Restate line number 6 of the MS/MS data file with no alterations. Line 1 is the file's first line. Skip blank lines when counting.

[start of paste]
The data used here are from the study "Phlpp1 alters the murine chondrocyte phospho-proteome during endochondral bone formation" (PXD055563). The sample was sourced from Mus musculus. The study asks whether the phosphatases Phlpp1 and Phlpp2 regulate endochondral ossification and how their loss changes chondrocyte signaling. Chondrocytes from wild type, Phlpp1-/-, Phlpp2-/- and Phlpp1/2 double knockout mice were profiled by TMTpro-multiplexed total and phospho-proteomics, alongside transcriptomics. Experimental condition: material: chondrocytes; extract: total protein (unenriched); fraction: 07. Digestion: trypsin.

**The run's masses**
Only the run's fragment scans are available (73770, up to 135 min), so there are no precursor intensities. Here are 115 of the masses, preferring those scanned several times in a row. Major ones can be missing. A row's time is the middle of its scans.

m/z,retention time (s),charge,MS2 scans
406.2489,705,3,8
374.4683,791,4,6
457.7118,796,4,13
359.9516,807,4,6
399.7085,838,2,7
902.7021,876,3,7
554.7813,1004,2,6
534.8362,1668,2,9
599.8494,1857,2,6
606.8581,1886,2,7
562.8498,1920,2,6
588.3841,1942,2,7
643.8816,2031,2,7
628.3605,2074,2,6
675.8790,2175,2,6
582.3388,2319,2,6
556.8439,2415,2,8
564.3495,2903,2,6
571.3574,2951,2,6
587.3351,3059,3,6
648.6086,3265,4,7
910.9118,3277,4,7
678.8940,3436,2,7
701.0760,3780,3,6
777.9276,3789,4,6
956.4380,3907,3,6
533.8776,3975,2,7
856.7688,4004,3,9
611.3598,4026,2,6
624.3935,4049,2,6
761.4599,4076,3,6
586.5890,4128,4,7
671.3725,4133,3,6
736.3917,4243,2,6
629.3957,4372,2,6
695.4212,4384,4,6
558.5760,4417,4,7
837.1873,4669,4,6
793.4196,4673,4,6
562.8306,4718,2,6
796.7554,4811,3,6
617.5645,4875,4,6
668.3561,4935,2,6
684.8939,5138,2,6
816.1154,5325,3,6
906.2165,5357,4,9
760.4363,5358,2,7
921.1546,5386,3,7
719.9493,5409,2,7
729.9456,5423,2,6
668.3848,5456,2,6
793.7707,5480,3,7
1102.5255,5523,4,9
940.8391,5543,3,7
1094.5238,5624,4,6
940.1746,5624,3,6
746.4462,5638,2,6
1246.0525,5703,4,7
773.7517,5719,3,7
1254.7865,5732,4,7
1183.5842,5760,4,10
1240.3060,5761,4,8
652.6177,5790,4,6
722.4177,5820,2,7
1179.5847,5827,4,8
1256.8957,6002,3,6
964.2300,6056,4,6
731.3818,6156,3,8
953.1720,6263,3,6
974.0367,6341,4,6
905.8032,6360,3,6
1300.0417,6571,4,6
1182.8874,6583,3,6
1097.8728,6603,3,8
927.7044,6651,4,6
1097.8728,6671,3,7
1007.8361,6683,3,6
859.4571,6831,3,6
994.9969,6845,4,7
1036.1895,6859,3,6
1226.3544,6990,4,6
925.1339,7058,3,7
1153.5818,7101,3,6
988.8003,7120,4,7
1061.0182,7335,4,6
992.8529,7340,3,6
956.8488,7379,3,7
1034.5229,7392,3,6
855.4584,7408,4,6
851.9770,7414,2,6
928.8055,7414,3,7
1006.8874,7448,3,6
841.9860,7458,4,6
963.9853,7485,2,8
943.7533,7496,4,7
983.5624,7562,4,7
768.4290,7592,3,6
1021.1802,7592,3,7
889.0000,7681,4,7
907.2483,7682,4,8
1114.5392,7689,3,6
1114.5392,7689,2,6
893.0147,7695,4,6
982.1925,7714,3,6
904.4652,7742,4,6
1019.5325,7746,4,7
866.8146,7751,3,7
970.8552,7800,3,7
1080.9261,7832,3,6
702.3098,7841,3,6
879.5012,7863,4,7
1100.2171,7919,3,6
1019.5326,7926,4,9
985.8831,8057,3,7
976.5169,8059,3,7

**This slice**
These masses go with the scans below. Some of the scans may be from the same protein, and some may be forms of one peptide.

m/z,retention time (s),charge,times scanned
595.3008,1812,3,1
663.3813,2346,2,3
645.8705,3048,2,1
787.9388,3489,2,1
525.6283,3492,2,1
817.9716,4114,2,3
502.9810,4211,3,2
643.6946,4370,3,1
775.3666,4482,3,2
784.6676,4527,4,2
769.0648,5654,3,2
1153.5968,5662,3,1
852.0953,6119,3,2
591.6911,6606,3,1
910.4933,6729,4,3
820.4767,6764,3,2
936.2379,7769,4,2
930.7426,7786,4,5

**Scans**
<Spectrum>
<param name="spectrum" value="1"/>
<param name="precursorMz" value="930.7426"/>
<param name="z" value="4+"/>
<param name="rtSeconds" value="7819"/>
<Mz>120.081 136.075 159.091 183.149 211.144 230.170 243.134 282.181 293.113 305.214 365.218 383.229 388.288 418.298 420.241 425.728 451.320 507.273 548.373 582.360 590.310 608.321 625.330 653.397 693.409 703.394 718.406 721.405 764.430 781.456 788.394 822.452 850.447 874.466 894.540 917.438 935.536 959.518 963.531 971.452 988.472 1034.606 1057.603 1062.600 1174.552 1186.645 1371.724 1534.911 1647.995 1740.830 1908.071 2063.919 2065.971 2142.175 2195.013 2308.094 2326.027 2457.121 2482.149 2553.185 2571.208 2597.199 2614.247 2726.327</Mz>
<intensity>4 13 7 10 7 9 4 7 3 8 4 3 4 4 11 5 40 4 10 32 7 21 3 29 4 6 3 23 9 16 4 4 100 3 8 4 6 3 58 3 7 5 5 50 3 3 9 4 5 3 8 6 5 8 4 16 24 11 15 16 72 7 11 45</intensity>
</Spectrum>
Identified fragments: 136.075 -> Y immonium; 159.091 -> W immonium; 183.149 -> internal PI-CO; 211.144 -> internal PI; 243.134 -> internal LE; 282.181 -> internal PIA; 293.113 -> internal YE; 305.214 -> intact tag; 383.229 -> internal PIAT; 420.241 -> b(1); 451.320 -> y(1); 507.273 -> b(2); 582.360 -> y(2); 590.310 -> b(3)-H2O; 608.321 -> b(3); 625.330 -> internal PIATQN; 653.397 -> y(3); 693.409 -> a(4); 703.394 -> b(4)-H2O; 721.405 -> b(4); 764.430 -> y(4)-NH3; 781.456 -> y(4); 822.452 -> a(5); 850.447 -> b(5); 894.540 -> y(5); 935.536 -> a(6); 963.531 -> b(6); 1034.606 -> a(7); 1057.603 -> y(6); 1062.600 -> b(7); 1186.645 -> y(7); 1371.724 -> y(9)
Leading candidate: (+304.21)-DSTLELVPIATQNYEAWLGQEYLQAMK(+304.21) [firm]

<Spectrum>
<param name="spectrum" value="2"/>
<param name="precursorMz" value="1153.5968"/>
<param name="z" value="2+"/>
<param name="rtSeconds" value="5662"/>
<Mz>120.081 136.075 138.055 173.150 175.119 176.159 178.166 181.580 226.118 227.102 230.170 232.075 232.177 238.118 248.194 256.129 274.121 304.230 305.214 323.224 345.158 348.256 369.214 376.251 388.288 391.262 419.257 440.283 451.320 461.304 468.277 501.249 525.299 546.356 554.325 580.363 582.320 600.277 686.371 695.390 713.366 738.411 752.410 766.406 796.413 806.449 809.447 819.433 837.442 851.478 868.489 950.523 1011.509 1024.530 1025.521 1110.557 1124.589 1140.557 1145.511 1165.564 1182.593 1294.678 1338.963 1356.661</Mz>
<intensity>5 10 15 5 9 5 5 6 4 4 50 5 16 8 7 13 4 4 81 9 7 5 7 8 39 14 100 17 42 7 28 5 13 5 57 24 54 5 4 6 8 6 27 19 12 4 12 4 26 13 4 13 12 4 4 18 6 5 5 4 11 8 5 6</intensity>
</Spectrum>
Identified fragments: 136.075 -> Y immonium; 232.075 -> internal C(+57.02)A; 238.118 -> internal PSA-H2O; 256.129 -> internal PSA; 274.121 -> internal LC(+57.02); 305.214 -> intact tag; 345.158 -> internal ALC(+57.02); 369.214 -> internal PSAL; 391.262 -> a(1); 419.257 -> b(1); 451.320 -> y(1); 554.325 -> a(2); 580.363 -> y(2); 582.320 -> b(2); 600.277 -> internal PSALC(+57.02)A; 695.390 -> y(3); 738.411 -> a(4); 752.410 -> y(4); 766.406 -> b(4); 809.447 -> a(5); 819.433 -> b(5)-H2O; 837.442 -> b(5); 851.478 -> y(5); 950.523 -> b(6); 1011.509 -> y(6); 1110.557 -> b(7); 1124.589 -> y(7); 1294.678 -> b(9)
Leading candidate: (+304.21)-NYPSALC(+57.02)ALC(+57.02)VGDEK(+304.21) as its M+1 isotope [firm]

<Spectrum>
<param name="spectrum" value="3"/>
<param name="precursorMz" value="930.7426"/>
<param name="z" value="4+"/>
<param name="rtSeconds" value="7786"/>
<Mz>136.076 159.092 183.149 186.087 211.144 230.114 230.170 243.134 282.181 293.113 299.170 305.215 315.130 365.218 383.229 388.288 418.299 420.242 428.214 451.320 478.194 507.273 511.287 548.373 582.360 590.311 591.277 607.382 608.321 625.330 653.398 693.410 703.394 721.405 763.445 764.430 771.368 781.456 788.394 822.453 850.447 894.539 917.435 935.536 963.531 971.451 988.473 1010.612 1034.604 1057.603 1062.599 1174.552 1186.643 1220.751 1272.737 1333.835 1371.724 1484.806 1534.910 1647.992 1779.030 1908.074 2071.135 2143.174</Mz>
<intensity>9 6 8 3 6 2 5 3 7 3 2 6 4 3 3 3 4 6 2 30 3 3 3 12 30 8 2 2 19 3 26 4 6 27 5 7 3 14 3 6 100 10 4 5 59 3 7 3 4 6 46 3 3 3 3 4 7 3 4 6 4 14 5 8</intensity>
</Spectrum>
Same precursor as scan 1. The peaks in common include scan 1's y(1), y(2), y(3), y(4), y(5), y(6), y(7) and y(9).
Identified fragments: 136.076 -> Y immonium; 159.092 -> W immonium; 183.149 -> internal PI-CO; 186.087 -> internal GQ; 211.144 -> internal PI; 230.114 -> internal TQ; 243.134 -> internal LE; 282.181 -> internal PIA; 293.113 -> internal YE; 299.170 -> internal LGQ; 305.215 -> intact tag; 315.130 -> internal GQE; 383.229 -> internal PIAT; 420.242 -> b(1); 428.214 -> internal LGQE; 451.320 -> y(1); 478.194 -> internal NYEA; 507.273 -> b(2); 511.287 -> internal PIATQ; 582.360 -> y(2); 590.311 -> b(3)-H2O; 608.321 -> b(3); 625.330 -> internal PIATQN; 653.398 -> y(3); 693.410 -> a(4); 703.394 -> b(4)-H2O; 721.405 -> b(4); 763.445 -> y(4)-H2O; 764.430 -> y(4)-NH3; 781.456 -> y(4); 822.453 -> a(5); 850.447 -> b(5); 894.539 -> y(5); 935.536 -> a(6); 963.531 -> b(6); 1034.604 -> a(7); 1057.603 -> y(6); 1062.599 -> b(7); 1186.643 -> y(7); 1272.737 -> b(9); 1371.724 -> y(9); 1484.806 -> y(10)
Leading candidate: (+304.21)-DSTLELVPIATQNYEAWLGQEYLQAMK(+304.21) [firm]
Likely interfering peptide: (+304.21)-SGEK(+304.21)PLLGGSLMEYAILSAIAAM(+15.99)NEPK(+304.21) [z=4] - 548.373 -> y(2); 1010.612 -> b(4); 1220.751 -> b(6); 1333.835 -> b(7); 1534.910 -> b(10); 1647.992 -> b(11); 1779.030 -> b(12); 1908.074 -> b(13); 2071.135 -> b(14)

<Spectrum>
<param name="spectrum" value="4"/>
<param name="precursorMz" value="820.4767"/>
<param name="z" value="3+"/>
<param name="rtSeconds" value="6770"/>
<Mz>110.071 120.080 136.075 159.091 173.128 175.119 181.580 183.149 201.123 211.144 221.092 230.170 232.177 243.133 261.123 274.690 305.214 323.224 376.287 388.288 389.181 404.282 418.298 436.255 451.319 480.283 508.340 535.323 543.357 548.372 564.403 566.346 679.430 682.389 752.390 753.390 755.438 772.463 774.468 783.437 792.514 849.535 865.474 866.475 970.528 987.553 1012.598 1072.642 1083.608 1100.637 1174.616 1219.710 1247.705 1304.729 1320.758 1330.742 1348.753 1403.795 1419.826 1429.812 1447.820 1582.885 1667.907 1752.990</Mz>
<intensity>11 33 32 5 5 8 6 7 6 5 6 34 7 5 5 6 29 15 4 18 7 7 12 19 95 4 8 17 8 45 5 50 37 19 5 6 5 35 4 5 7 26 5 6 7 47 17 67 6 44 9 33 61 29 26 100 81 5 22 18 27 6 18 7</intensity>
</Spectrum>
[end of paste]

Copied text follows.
374.4683,791,4,6